Before we start on editing tools, you should know how to move and trim the audio. To move it around, tap-and-hold on the blue music icon above your audio clip, then drag it either left or right. To clip the audio, tap the music icon to select the track, then touch the left or right arrow on either end and drag inward to where you want to trim it. You can also un-trim audio the same way, only moving it outward.
If you want to delete the audio clip, tap on it to select it, then tap "Remove" from the toolbar. Alternatively, you can tap-and-hold on the audio clip and drag it to the trash can.
Now that you've selected audio to add to your video, it's time to mess with the tools available in Videoleap. Tap on the music icon above your audio clip to select it and view the audio-editing toolbar. From these tools, you can adjust volume levels, mute the audio, fade the audio, change the speed and pitch, and more.
The "Volume" setting stands at 100 but can be dropped to zero (muted) or increased to 500 (really blown out, distorted audio) by dragging the white bar left or right on the slider that appears. Instead of dropping the volume to zero, you can also tap on "Mute" in the toolbar to shut off the audio.
"Fade" lets you fade the audio in or out. Audio "Fade Out" causes the end of the audio clip to get softer until it's no longer audible, while "Fade In" makes the beginning of the audio clip progressively get louder until the audio reaches full volume. Move the white bar on the slider to the right to increase the length of the fade, left to decrease. Using fades helps give your audio a more professional sound, cleaner than merely throwing in a song on a video and not editing it.
Using the "Speed" tool's slider, you can increase the speed from its default of "x1" to "x5" (five times as fast) or decrease it to "x0.12" (about a tenth of the normal speed). Doing this will increase or decrease the amount of time the audio clip takes up in the timeline. This can be used to correct audio that has the wrong speed, match the audio closer to the rate of the video, or mess with the tone of the audio.
If you do change the speed, you can use the "Change Pitch" tool to keep the speed and the original pitch, the latter which is usually affected when changing speed. For example, if you slow down the speed of your audio, the pitch will also drop. "Change Pitch" normalizes the pitch and brings it back to the original sound, while maintaining the slower speed.
When using "Change Pitch" on a song, the instruments will have a changed pitch, but the vocals will revert to the original sound. On its own, "Change Pitch" does nothing; you must change the speed for this feature to work. You can tap "Keep Pitch" to revert the changes.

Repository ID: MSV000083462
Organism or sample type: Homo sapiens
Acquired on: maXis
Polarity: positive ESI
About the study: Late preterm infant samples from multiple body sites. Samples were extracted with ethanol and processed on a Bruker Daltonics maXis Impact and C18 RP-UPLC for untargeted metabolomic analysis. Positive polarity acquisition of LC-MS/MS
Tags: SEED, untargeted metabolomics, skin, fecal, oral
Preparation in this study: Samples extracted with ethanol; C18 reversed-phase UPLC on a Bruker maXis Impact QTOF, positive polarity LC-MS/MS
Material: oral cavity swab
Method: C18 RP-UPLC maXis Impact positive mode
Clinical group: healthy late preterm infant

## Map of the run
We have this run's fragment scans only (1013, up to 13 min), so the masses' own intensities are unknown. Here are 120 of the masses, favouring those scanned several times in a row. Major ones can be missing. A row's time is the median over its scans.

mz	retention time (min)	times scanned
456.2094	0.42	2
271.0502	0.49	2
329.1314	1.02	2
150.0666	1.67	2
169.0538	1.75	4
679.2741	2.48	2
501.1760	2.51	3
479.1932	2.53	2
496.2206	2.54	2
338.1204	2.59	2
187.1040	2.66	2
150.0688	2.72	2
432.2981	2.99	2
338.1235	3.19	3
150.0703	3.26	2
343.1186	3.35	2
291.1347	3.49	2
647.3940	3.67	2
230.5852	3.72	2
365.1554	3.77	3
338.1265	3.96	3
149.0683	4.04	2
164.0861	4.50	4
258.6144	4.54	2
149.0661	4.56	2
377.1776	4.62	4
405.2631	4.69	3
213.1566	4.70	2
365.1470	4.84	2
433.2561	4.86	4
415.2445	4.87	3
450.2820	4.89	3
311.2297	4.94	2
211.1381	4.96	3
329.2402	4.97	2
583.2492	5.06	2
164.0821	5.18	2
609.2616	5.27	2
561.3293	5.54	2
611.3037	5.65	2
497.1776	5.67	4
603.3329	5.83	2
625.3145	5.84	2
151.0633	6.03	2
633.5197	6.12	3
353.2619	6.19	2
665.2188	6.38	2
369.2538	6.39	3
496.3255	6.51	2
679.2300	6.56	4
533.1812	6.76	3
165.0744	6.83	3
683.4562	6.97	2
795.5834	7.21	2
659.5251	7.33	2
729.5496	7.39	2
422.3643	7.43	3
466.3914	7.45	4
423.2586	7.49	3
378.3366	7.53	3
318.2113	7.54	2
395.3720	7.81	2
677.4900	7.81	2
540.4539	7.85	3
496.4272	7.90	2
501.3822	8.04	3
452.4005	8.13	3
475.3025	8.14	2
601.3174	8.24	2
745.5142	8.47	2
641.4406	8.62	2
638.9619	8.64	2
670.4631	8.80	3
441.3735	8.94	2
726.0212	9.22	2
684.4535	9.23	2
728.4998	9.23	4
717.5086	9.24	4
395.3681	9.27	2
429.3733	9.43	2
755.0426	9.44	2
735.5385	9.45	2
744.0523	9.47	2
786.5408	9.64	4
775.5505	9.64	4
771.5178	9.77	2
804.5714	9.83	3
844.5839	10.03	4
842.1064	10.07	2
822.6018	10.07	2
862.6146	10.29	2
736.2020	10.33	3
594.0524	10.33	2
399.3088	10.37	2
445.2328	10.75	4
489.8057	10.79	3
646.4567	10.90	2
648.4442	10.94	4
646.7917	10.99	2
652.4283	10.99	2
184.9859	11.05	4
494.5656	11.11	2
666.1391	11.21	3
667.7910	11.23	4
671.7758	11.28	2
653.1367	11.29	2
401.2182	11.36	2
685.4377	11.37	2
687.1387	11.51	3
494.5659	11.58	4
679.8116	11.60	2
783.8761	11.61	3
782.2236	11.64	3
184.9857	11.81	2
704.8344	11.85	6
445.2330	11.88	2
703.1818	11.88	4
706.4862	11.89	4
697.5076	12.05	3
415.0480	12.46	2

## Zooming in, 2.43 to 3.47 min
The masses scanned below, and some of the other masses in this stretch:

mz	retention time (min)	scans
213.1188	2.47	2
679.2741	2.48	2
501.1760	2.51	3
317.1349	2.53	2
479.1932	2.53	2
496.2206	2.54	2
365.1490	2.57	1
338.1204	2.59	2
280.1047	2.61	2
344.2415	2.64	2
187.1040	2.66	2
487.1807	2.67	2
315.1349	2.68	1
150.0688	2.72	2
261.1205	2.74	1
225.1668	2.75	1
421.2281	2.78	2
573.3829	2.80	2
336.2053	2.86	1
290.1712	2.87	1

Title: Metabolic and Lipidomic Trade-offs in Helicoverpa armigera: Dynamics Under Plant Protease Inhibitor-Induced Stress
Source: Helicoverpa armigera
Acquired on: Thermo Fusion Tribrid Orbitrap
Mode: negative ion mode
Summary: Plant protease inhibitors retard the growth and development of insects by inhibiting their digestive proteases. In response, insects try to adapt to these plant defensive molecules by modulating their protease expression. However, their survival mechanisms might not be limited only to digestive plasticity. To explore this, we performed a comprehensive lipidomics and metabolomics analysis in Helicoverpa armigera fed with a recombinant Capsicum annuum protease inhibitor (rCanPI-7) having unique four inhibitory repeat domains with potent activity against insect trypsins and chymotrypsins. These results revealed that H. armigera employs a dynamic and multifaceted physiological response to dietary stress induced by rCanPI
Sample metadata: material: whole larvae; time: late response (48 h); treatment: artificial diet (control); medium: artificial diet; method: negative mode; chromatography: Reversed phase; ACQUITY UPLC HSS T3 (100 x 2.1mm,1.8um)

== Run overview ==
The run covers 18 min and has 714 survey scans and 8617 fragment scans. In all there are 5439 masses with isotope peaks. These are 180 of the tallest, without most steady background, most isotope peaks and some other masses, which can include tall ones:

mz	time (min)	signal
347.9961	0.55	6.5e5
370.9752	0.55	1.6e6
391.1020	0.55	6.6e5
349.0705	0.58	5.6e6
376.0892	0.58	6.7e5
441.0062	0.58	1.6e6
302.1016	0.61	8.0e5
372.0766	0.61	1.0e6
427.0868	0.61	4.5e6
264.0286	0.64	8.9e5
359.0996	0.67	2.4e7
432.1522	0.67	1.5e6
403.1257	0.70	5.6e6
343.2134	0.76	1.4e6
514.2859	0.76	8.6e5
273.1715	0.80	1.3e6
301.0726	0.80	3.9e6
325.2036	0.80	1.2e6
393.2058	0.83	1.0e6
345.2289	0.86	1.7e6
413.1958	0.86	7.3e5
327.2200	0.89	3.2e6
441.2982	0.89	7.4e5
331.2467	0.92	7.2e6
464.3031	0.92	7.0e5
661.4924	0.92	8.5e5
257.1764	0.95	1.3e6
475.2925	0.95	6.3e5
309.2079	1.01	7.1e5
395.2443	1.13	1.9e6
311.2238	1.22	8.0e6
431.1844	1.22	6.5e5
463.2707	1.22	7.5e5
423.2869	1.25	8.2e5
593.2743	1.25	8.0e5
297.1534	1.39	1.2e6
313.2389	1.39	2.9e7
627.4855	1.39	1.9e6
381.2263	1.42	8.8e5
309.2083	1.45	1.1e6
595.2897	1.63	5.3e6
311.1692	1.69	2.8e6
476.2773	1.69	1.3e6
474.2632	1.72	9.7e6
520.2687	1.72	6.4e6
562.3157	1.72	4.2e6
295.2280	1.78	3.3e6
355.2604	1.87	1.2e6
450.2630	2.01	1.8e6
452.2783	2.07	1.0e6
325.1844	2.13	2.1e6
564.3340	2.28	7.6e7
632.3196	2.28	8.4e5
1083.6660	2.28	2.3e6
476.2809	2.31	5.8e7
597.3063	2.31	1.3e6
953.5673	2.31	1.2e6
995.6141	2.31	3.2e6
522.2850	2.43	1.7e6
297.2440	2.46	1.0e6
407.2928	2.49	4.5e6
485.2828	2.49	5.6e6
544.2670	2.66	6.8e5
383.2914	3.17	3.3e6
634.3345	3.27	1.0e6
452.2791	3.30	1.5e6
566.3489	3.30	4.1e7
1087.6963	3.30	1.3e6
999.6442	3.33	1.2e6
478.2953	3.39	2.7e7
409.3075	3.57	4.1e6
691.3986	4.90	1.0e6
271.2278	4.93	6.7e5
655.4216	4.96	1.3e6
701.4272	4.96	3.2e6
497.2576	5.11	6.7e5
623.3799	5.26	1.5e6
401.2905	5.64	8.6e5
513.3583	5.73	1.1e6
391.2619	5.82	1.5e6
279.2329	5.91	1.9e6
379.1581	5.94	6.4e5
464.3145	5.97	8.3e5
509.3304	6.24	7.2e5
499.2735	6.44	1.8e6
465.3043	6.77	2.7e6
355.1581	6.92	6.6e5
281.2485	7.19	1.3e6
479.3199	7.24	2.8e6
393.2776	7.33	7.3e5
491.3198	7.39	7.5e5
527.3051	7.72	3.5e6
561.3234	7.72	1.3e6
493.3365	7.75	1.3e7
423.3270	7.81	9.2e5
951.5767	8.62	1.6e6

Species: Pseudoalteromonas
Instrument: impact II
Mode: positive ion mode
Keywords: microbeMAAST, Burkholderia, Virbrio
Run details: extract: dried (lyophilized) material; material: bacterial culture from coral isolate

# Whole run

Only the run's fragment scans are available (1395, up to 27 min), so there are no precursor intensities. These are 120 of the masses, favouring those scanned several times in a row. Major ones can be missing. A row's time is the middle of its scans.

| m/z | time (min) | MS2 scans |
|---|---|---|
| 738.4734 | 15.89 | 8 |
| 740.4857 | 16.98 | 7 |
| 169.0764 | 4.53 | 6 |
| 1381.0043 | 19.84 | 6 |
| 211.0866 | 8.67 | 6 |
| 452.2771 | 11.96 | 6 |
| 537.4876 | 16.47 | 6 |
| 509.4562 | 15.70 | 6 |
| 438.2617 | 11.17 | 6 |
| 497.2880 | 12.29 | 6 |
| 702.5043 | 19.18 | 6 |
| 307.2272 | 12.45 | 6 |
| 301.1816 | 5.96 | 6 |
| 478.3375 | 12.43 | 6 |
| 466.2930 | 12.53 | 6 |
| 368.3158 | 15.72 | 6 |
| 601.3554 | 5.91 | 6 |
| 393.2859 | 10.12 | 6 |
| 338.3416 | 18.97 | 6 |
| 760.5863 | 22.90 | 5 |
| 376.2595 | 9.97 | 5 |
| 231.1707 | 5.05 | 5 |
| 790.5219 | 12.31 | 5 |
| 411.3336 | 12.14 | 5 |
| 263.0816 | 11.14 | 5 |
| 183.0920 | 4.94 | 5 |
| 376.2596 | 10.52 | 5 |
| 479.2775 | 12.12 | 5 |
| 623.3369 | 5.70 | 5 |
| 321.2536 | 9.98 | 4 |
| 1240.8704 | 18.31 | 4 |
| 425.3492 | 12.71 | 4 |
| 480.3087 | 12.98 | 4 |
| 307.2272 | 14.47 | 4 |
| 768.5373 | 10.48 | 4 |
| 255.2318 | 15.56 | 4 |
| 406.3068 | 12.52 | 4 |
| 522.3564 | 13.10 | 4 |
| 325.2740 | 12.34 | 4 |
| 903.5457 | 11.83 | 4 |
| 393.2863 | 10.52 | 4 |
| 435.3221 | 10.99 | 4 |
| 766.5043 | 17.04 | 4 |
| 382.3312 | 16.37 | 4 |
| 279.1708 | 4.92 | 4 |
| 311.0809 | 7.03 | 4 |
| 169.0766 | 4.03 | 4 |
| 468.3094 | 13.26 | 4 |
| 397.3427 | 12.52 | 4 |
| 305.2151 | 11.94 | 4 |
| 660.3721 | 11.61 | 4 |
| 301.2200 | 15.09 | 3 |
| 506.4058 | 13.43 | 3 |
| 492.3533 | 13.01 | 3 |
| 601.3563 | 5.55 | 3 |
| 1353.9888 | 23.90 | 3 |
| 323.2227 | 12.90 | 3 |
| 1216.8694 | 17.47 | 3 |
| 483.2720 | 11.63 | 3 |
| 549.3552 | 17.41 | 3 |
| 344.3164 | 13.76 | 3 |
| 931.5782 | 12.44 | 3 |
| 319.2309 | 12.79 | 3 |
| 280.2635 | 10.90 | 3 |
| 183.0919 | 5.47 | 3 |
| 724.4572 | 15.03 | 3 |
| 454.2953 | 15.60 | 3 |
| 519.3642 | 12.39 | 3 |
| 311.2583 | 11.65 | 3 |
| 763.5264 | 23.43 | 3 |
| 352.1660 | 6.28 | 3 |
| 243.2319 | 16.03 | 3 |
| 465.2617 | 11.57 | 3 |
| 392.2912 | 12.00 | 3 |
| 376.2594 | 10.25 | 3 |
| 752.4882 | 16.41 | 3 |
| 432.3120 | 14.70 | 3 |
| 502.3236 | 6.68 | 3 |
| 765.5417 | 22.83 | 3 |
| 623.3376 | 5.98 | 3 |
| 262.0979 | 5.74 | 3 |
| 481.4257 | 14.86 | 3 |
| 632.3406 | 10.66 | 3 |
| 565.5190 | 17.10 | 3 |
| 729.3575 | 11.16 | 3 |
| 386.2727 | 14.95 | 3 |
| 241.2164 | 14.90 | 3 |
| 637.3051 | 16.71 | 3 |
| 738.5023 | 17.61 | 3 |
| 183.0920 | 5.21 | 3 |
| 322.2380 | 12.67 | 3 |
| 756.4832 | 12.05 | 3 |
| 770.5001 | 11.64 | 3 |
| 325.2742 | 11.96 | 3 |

The "Reverse" setting does exactly what you think — it reverses your audio. Reversed audio makes an excellent background for a creepy or horror-inspired video. You could also use it to reverse already reversed audio back to normal.
With "Equalizer," you can adjust the EQ of your audio using the Bass +, Bass –, Jazz, Rock, Acoustic, Treble +, and Treble – options. Use a preset to accentuate the specific audio, so that it shines more. Adding more bass will rattle your speakers while an acoustic EQ will bring out the warmth in your audio. Play around with the EQs to see what each one brings to your audio. You can only use one.
The "Split" tool allows you to cut the track anywhere, giving you two different sections that can be played without interruption if laid next to each other. It's useful if you want to add a transition or animation to only a specific portion of the audio. Also, to delete parts of the audio, especially a section in the middle.
To split the track, move the playhead to the section where you want to cut, and tap "Split." If you want to remove a section of the audio in the middle, move the playhead again, and hit "Split" where you need to. Then, you can remove the portion in the middle and combine the two other parts if necessary.
To create an exact duplicate of an audio clip, use the "Duplicate" tool. It will create another layer, so only use this if completely necessary, mainly because the free version of Videoleap only allows three layers maximum. Duplicating is useful for overlaying an audio clip with an effect over the original audio clip to get some unusual sounds. It's also helpful if you need the clip again and don't want to re-import it.
If you want more layers, you can upgrade to the pro version, which costs $5.99 for 1 month, $35.99 for 12 months, or a one time-time purchase of $69.99.
Tap on "Remove" to get rid of an audio clip. Alternatively, instead of using the toolbar, you can tap-and-hold the audio clip, then drag it down to the trash. If you've split a clip, you can use this tool to get rid of only a portion of the track and not the entire thing.
If you want to change edits to the audio over time, you can take advantage of the keyframes feature. For example, if you're going to increase the volume of the audio over time slowly, you can set down a few keyframes (using the diamond icon with the plus sign) and increase the volume of the audio as you move throughout the timeline. If you want to learn more about keyframes, check out our in-depth guide.
This article was produced during Gadget Hacks' special coverage on smartphone-based video creator tips for filming and editing. Check out the whole Videography series.
Start your career in Graphic Design with the Gadget Hacks Beginners’s Guide to Photoshop Course